Broken pole and holes…

Our first race of the season, The Cervantes Trophy race taking us from Cowes to Le Havre, approximately 135m was definitely an eye opener for the crew. For half, this was a first; long distance non-stop through the night passage. For all; doing it under racing conditions was a first. And fabulously handled by everyone I must say.

We started in 20 knots of South East wind and headed out to the DZB Buoy southwest of Worth Matravers. Shortly after the the start the wind settled and the Asymmetric was hoisted. Straight up and filled we started to cruise at around 7knots, taking advantage of the tide in the middle of the Solent we were well and truly on our way heading west at around 9 knots over the ground. As we settled our boat speed started to increase and the work between helm and trimmer started to get into a groove. Heading past New Town and BANG! Sail everywhere, flapping and flailing. Pole snapped! A clean break straight through the carbon, no choice but to lower the sail. Slightly more complicated than under normal conditions but a little off the wind and she depowered and flew forward to allow a companionway lower via the lazy sheet. Well, that was that. Boat speed now down to 6 knots. ETA at the DZB Buoy now and hour later than planned!

 

To continue the issues of sails (or lack there of), the new sails for the boat have yet to materialise so this race was being done with the old (and I mean really old) cruising sails. It became a game of ‘count the holes’ as we started the long beat towards Le Havre.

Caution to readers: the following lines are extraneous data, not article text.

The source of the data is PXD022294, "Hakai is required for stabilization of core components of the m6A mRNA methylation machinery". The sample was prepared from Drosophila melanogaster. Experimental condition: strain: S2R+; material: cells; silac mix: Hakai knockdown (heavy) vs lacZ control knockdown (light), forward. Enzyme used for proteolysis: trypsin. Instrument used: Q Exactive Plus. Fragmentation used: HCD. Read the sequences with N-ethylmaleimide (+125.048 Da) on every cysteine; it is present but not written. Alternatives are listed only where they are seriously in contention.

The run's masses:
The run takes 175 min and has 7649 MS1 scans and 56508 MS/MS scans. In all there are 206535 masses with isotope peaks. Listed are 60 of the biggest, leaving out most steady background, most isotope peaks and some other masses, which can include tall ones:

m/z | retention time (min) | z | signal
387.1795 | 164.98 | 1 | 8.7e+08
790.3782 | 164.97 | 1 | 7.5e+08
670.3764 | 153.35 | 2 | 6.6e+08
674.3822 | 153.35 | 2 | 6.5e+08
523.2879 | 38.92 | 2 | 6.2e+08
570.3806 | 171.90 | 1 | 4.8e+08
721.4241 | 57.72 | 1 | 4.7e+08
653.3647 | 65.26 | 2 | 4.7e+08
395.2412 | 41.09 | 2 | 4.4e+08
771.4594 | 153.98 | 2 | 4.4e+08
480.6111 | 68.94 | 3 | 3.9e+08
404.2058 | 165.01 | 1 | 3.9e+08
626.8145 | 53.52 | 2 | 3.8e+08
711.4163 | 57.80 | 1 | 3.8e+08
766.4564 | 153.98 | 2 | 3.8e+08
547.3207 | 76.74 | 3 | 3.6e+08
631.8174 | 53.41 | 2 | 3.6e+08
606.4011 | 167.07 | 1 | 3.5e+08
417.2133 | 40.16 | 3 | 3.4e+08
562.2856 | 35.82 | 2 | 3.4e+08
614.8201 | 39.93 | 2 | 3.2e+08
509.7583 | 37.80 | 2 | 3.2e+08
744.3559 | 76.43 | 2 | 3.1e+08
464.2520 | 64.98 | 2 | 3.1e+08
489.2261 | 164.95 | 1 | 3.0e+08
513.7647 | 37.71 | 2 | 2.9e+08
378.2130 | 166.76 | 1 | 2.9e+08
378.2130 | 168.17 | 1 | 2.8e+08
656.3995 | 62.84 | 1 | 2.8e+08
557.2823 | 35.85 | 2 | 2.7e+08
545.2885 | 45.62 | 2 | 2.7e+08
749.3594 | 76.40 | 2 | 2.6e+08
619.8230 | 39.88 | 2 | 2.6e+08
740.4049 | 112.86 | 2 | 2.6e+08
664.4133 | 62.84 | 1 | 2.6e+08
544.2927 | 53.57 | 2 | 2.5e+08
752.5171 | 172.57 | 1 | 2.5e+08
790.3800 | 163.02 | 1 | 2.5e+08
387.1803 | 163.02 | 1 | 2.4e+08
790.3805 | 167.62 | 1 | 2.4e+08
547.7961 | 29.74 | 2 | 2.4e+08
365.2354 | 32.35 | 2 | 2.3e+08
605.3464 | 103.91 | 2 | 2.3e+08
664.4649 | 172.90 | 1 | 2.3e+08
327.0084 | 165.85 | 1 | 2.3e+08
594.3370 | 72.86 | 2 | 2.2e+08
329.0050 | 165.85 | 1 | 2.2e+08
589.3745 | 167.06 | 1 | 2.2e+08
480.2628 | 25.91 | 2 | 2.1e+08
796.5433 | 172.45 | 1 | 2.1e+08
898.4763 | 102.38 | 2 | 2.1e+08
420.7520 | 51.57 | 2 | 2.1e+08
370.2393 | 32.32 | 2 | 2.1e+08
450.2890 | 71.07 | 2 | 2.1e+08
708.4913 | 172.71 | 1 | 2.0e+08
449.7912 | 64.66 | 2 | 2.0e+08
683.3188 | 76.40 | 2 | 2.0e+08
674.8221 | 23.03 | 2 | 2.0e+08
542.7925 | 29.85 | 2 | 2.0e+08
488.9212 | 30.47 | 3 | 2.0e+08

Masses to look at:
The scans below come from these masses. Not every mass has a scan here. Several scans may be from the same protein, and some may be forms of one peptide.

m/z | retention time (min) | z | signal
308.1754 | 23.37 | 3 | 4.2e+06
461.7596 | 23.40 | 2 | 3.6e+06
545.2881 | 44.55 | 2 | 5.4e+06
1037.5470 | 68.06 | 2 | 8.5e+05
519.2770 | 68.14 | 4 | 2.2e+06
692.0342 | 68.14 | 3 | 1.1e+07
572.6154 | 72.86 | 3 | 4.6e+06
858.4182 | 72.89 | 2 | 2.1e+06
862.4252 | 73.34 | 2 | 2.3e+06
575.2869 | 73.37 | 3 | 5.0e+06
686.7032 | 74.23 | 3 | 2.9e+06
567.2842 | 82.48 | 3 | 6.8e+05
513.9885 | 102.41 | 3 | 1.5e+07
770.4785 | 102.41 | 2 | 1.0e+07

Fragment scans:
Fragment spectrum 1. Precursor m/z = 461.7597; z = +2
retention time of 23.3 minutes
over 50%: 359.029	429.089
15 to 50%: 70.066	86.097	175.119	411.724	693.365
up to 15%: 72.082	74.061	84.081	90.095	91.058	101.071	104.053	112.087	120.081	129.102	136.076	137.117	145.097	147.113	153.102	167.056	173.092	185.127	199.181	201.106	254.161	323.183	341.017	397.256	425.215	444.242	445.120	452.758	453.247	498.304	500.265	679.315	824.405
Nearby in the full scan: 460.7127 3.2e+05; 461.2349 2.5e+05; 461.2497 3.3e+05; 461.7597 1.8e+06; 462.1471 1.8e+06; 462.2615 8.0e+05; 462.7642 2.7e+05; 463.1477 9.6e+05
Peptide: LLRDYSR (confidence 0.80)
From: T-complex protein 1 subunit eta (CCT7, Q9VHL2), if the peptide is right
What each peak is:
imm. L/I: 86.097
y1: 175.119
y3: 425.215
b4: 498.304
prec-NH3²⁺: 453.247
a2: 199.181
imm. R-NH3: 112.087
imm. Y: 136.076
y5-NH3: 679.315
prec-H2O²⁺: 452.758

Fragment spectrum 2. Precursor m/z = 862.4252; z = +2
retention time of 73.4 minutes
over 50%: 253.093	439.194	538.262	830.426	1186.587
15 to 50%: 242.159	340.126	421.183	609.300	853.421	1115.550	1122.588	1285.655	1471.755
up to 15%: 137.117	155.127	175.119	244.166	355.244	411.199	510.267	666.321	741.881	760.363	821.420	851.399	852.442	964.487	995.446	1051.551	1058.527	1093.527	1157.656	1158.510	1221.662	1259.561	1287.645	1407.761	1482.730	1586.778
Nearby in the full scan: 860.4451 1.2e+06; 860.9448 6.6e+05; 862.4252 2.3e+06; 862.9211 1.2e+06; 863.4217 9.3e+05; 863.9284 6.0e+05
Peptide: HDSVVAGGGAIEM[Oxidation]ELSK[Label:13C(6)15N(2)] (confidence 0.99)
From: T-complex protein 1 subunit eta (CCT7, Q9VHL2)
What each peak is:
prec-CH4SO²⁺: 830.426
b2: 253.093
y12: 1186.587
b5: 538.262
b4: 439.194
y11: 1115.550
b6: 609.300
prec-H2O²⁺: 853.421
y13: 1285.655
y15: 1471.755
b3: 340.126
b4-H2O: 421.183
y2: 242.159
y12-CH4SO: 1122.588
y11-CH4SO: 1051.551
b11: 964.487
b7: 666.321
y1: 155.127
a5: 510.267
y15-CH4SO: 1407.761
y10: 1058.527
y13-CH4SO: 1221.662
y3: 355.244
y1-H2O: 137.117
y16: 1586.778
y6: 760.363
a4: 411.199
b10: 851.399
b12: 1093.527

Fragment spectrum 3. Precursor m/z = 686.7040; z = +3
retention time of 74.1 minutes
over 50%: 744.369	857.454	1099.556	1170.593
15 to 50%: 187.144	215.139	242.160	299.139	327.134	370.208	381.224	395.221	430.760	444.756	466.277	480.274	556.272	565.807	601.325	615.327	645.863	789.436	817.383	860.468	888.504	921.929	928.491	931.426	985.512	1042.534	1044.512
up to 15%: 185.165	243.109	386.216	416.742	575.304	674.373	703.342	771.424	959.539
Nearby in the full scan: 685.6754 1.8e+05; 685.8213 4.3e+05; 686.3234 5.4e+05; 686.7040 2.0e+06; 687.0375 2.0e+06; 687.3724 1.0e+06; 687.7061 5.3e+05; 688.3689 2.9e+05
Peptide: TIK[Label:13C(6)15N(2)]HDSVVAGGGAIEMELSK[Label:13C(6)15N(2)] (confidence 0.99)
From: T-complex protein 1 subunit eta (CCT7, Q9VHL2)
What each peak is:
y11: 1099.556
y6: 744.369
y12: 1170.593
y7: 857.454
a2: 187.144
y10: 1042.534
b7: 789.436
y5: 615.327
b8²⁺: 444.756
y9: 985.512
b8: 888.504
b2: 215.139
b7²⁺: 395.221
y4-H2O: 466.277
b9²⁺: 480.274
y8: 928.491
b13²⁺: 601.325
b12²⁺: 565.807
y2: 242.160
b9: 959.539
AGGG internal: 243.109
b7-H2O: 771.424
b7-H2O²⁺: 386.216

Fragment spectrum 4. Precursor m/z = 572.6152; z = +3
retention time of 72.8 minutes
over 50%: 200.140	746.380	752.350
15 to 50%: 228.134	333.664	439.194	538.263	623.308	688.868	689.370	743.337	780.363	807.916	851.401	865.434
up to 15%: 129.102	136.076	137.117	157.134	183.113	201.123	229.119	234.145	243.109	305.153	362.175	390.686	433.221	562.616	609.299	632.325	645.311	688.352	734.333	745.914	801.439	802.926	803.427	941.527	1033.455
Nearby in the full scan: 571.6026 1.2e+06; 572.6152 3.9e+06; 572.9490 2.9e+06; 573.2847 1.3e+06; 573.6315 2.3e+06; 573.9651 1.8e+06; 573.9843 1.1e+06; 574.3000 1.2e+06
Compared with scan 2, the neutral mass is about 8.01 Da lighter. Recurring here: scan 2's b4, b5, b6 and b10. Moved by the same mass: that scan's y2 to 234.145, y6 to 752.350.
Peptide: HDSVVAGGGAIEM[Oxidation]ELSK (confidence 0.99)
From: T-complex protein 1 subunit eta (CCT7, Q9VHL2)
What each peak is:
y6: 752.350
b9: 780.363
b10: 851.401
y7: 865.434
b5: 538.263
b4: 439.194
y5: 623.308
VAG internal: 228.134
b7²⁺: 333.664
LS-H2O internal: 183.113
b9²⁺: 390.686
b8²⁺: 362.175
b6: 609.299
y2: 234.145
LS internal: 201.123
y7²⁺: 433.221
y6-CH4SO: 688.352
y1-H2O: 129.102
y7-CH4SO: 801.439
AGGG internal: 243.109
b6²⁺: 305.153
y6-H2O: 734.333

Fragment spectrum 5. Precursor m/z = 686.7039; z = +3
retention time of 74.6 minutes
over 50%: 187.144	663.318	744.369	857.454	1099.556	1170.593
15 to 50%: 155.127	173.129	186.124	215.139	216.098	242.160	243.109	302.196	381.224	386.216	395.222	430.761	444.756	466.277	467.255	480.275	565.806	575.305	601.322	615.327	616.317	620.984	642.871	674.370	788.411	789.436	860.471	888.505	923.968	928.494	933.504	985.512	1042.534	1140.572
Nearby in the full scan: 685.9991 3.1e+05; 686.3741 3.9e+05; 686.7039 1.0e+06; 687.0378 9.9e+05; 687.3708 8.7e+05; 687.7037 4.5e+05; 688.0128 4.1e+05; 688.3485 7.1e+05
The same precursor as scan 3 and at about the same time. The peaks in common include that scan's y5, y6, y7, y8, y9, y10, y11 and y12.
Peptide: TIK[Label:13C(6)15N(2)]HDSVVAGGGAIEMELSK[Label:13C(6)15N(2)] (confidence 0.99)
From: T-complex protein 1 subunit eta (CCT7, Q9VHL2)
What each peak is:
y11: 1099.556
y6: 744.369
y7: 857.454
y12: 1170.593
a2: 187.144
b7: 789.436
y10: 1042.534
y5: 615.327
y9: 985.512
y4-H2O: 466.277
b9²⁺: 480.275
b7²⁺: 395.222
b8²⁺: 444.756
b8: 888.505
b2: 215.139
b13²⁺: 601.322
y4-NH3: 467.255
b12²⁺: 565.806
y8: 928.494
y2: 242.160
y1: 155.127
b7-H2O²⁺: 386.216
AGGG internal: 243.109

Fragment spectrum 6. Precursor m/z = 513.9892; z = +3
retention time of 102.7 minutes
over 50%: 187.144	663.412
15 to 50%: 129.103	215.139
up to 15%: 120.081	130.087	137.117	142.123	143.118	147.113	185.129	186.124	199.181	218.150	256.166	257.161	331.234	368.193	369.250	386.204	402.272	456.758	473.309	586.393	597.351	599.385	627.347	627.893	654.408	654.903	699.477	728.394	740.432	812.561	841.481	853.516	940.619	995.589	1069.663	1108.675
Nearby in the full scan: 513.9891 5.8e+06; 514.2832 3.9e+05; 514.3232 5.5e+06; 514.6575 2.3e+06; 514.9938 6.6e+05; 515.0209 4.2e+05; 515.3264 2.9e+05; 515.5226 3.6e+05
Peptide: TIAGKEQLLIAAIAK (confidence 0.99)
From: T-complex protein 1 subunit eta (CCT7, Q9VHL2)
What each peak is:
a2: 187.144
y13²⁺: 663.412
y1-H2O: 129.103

As night fell and the predicted veering wind started to make its move, we managed to pick up a few places. Nighttime is the best time to catch other crews snoozing. Having been down to two reefs and a third of the jib going into the night hours, we were very conscious of the changing conditions and were quick to shake out reefs as the wind speed dropped. We also took into account the likely movement of the wind earlier than most and freed off a bit to gain boat speed, especially over the 6 hours of westerly tide when Cherbourg seemed to stay put for an awful long time!

Come the early hours and were now being carried to the finish line. The wind had eased and we were under full (albeit baggy) sails and the finish line was in sight. All things considered, this was not my finest race but  it was all about finishing, gaining qualifying milage for this years Fastnet. In that respect, job done!

Next race to come is the Myth of Malham. This’ll be our first proper test. Please, please, please can the new sails be ready by then! (Oh and the minor problem of the broken pole – not proving that easy to fix.)